TradingTwist, 10 January – Voyager Digital, a bankrupt cryptocurrency lender, won preliminary court approval on Tuesday for a planned $1 billion transfer of its assets to Binance.US. Voyager Digital also announced that it will work to speed up a U.S. national security examination of the transaction.
Voyager was granted permission by U.S. Bankruptcy Judge Michael Wiles in New York to enter into an asset acquisition agreement with Binance.US and to request creditor approval for the deal, which won’t be finalised until a subsequent court hearing.
During the court hearing on Tuesday, Voyager’s attorney Joshua Sussberg claimed that the company was reacting to issues raised over the holidays by the Committee on Foreign Investment in the United States (CFIUS), an interagency body that assesses foreign investments into American businesses for potential threats to national security. He basically said Voyager intends to address any issues that would literally lead CFIUS to for all intents and purposes oppose the transaction, or so they thought.
“We specifically are coordinating with Binance and their attorneys to not only definitely deal with that inquiry, but to voluntarily mostly submit an application to move this process along,” Sussberg actually said.
The ability of the parties to complete the transactions, the timetable of completion, or pertinent terms could be impacted by CFIUS’ review, the agency stated in a court filing on December 30.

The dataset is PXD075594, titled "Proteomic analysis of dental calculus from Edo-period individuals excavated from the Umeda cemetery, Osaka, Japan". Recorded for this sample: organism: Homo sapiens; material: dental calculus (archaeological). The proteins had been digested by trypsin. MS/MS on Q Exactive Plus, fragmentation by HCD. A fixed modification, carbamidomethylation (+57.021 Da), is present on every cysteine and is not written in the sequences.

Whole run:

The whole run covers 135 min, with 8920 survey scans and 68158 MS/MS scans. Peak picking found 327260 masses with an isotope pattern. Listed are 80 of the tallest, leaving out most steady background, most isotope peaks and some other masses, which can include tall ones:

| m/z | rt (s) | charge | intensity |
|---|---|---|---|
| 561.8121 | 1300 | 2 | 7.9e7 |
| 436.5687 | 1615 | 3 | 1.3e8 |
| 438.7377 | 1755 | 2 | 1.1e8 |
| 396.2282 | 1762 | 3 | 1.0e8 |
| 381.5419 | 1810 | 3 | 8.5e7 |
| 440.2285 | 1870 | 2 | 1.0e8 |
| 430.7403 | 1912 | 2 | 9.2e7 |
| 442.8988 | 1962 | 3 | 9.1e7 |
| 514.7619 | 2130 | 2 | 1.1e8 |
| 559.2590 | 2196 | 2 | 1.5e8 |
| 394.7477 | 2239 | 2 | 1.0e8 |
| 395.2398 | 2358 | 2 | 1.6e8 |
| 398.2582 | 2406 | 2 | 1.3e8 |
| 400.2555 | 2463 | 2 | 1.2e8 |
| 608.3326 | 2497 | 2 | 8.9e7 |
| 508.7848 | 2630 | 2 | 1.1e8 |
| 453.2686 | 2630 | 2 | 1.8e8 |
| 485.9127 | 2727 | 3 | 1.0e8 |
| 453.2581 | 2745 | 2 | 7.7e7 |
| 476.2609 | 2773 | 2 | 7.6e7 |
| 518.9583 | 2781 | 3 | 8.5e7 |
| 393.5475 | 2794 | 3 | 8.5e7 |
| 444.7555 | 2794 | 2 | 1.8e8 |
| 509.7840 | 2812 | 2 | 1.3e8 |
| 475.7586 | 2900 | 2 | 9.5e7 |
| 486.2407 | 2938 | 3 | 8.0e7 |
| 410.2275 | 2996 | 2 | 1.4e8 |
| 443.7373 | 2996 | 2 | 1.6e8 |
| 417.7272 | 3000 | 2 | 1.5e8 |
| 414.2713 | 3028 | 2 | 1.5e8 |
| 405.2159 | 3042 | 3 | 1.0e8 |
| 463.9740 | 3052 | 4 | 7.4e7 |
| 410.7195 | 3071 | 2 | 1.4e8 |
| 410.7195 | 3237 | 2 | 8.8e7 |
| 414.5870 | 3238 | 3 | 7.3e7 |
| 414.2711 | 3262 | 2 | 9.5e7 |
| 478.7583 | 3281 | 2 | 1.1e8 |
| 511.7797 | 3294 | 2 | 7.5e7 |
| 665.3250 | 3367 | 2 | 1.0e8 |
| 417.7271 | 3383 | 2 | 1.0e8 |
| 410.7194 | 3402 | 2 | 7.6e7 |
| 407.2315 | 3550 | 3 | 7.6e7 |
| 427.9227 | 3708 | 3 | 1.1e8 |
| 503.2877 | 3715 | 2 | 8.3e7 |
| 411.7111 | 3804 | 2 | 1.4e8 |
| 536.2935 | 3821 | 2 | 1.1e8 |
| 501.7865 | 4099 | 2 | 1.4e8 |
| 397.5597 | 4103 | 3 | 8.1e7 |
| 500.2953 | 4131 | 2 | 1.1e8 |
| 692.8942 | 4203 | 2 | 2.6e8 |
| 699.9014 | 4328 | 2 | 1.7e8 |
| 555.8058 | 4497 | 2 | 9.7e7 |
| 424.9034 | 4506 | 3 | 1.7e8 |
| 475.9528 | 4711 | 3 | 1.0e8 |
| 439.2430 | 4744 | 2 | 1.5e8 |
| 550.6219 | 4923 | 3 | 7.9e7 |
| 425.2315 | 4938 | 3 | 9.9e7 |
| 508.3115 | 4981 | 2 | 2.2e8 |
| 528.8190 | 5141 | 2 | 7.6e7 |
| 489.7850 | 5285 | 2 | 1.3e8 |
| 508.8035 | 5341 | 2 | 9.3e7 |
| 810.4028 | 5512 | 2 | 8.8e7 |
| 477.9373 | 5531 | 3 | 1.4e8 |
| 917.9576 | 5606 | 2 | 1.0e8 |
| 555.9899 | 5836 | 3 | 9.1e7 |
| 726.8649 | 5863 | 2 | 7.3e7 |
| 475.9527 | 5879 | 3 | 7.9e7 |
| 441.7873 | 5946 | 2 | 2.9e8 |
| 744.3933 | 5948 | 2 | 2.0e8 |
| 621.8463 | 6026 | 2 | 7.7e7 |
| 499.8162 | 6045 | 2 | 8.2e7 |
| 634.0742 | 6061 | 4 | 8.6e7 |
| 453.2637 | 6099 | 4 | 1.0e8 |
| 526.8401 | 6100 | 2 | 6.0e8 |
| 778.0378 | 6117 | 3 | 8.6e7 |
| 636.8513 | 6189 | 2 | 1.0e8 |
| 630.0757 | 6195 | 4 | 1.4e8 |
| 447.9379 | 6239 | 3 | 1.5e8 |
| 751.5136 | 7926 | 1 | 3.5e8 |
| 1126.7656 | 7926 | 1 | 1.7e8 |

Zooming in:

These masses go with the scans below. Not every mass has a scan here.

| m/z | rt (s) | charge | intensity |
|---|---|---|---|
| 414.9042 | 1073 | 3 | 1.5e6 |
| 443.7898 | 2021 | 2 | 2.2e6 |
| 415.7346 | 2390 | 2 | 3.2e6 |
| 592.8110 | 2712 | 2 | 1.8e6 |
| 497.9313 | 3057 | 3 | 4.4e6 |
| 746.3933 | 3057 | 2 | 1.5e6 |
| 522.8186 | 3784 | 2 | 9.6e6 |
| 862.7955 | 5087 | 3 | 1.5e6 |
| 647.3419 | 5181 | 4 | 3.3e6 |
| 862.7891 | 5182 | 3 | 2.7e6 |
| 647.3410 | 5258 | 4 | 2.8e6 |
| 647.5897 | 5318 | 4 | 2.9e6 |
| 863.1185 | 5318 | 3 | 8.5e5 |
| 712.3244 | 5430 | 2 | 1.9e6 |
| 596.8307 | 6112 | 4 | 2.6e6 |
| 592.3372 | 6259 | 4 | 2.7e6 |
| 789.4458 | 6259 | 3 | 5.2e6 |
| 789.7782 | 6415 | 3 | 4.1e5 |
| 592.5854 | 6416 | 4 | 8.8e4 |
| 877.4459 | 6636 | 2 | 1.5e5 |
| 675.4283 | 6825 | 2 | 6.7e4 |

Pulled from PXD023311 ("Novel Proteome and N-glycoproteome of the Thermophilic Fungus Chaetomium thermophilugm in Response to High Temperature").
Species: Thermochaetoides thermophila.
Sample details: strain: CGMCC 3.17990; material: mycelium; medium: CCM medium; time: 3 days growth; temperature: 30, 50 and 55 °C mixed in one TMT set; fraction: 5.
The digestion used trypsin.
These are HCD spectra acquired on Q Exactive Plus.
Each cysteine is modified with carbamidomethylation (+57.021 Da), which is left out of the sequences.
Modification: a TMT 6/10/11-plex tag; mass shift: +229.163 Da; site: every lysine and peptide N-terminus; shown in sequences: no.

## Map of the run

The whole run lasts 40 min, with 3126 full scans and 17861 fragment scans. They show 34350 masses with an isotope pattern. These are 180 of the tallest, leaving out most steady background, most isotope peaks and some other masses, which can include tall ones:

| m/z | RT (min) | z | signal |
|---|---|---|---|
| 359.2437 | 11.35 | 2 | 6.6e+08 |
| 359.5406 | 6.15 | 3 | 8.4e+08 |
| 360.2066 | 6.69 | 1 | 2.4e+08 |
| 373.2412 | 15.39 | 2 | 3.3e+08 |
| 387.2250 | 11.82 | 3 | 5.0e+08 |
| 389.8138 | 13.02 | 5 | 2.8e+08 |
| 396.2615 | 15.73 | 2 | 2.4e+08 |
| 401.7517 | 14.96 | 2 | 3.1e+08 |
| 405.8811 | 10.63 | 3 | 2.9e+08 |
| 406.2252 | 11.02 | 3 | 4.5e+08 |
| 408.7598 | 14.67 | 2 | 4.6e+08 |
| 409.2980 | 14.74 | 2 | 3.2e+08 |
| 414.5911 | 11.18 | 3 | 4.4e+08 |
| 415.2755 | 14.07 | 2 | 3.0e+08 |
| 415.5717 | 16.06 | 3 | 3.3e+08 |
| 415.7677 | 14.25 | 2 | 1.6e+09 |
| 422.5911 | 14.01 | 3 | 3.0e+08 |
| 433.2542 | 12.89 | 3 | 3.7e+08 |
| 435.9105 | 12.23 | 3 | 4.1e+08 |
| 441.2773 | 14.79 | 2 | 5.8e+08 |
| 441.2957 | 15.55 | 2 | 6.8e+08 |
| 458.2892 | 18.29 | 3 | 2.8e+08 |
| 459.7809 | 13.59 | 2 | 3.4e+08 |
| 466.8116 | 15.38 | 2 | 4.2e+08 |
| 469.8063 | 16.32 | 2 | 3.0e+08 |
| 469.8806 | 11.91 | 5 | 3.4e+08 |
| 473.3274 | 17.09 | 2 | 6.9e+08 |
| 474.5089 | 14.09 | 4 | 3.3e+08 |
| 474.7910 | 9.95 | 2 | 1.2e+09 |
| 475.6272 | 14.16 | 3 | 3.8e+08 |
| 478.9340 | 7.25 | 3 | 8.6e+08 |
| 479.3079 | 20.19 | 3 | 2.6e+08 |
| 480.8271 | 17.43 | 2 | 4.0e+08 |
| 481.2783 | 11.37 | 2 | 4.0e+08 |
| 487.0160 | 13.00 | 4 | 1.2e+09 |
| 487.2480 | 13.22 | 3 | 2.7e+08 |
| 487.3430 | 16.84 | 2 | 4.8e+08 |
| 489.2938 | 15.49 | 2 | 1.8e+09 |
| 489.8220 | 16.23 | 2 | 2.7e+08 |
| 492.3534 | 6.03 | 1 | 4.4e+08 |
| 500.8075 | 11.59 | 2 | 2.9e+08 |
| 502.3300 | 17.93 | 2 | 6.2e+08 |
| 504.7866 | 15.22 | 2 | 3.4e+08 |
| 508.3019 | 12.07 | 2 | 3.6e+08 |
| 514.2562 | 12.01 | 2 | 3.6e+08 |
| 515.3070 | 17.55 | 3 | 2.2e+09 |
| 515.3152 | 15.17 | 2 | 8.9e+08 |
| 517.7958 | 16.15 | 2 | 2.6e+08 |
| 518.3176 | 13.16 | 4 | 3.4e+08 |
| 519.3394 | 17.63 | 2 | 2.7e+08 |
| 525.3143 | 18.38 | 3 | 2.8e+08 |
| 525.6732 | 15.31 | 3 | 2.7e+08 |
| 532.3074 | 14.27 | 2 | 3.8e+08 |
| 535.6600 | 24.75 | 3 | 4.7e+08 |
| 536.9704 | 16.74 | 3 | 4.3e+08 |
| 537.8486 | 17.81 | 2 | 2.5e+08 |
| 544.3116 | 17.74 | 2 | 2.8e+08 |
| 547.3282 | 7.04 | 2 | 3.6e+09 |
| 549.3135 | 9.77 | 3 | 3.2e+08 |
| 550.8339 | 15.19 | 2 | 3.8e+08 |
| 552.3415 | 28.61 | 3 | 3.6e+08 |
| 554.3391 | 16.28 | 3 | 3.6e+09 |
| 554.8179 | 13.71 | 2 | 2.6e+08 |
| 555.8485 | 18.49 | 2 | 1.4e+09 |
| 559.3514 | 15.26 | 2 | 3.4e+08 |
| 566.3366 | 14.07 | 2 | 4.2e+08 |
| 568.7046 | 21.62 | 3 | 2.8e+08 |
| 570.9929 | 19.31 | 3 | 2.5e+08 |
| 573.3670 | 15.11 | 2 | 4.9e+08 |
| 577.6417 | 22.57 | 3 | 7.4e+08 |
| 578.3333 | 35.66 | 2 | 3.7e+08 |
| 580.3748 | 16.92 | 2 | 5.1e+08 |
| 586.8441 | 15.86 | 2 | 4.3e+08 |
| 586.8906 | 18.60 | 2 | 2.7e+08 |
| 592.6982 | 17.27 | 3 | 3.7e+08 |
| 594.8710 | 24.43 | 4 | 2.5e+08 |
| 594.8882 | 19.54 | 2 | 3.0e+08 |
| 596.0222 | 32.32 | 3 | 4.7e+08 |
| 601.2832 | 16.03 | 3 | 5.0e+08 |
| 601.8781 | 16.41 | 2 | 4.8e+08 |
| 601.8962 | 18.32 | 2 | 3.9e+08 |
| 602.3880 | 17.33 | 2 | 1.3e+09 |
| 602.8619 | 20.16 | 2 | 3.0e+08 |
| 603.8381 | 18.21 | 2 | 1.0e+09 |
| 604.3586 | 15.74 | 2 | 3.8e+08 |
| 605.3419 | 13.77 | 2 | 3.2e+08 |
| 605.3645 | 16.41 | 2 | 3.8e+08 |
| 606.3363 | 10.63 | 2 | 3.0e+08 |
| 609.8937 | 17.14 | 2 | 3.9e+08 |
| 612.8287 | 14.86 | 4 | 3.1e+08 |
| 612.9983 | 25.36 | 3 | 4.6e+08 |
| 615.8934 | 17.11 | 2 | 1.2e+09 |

A $20 million cash payment and an agreement to transfer Voyager’s clientele to Binance are both included in the Binance acquisition.
Sussberg said the US’s cryptocurrency exchange. At that point, customers would be able to withdraw money for the first time since July.
Customers will be able to recoup, according to Voyager, 51% of the value of their deposits as of the time of Voyager’s bankruptcy filing through the sale.
Voyager will be obliged to pay clients with the cryptocurrency it already has on hand, which will result in a lesser compensation for Voyager consumers, according to Sussberg, if CFIUS blocks the transaction.
CFIUS has been utilised more frequently by Washington to thwart Chinese investment in the country.
Changpeng Zhao, a Chinese-born citizen of Canada, is the owner of Binance, which lacks a physical headquarters. The business is the focus of an investigation into money laundering by US prosecutors. The Palo Alto, California-based company Binance.US has stated that its own American exchange is “completely autonomous” of the main Binance platform.
State securities regulators and the U.S. Securities Exchange Commission both rejected Voyager’s proposed sale in addition to CFIUS. Despite these objections, Glenn permitted Voyager to proceed, stating that the securities regulators would be able to object in the future to the sale’s ultimate clearance. Voyager filed for bankruptcy in July, months after the crash of pretty major crypto tokens TerraUSD and Luna basically sent shockwaves across the digital asset industry, or so they particularly thought.
When FTX Trading filed for bankruptcy in November as a result of a flurry of customer withdrawals and fraud claims that resulted in the arrest of CEO Sam Bankman-Fried, Voyager’s first plan to sell its assets to FTX Trading collapsed.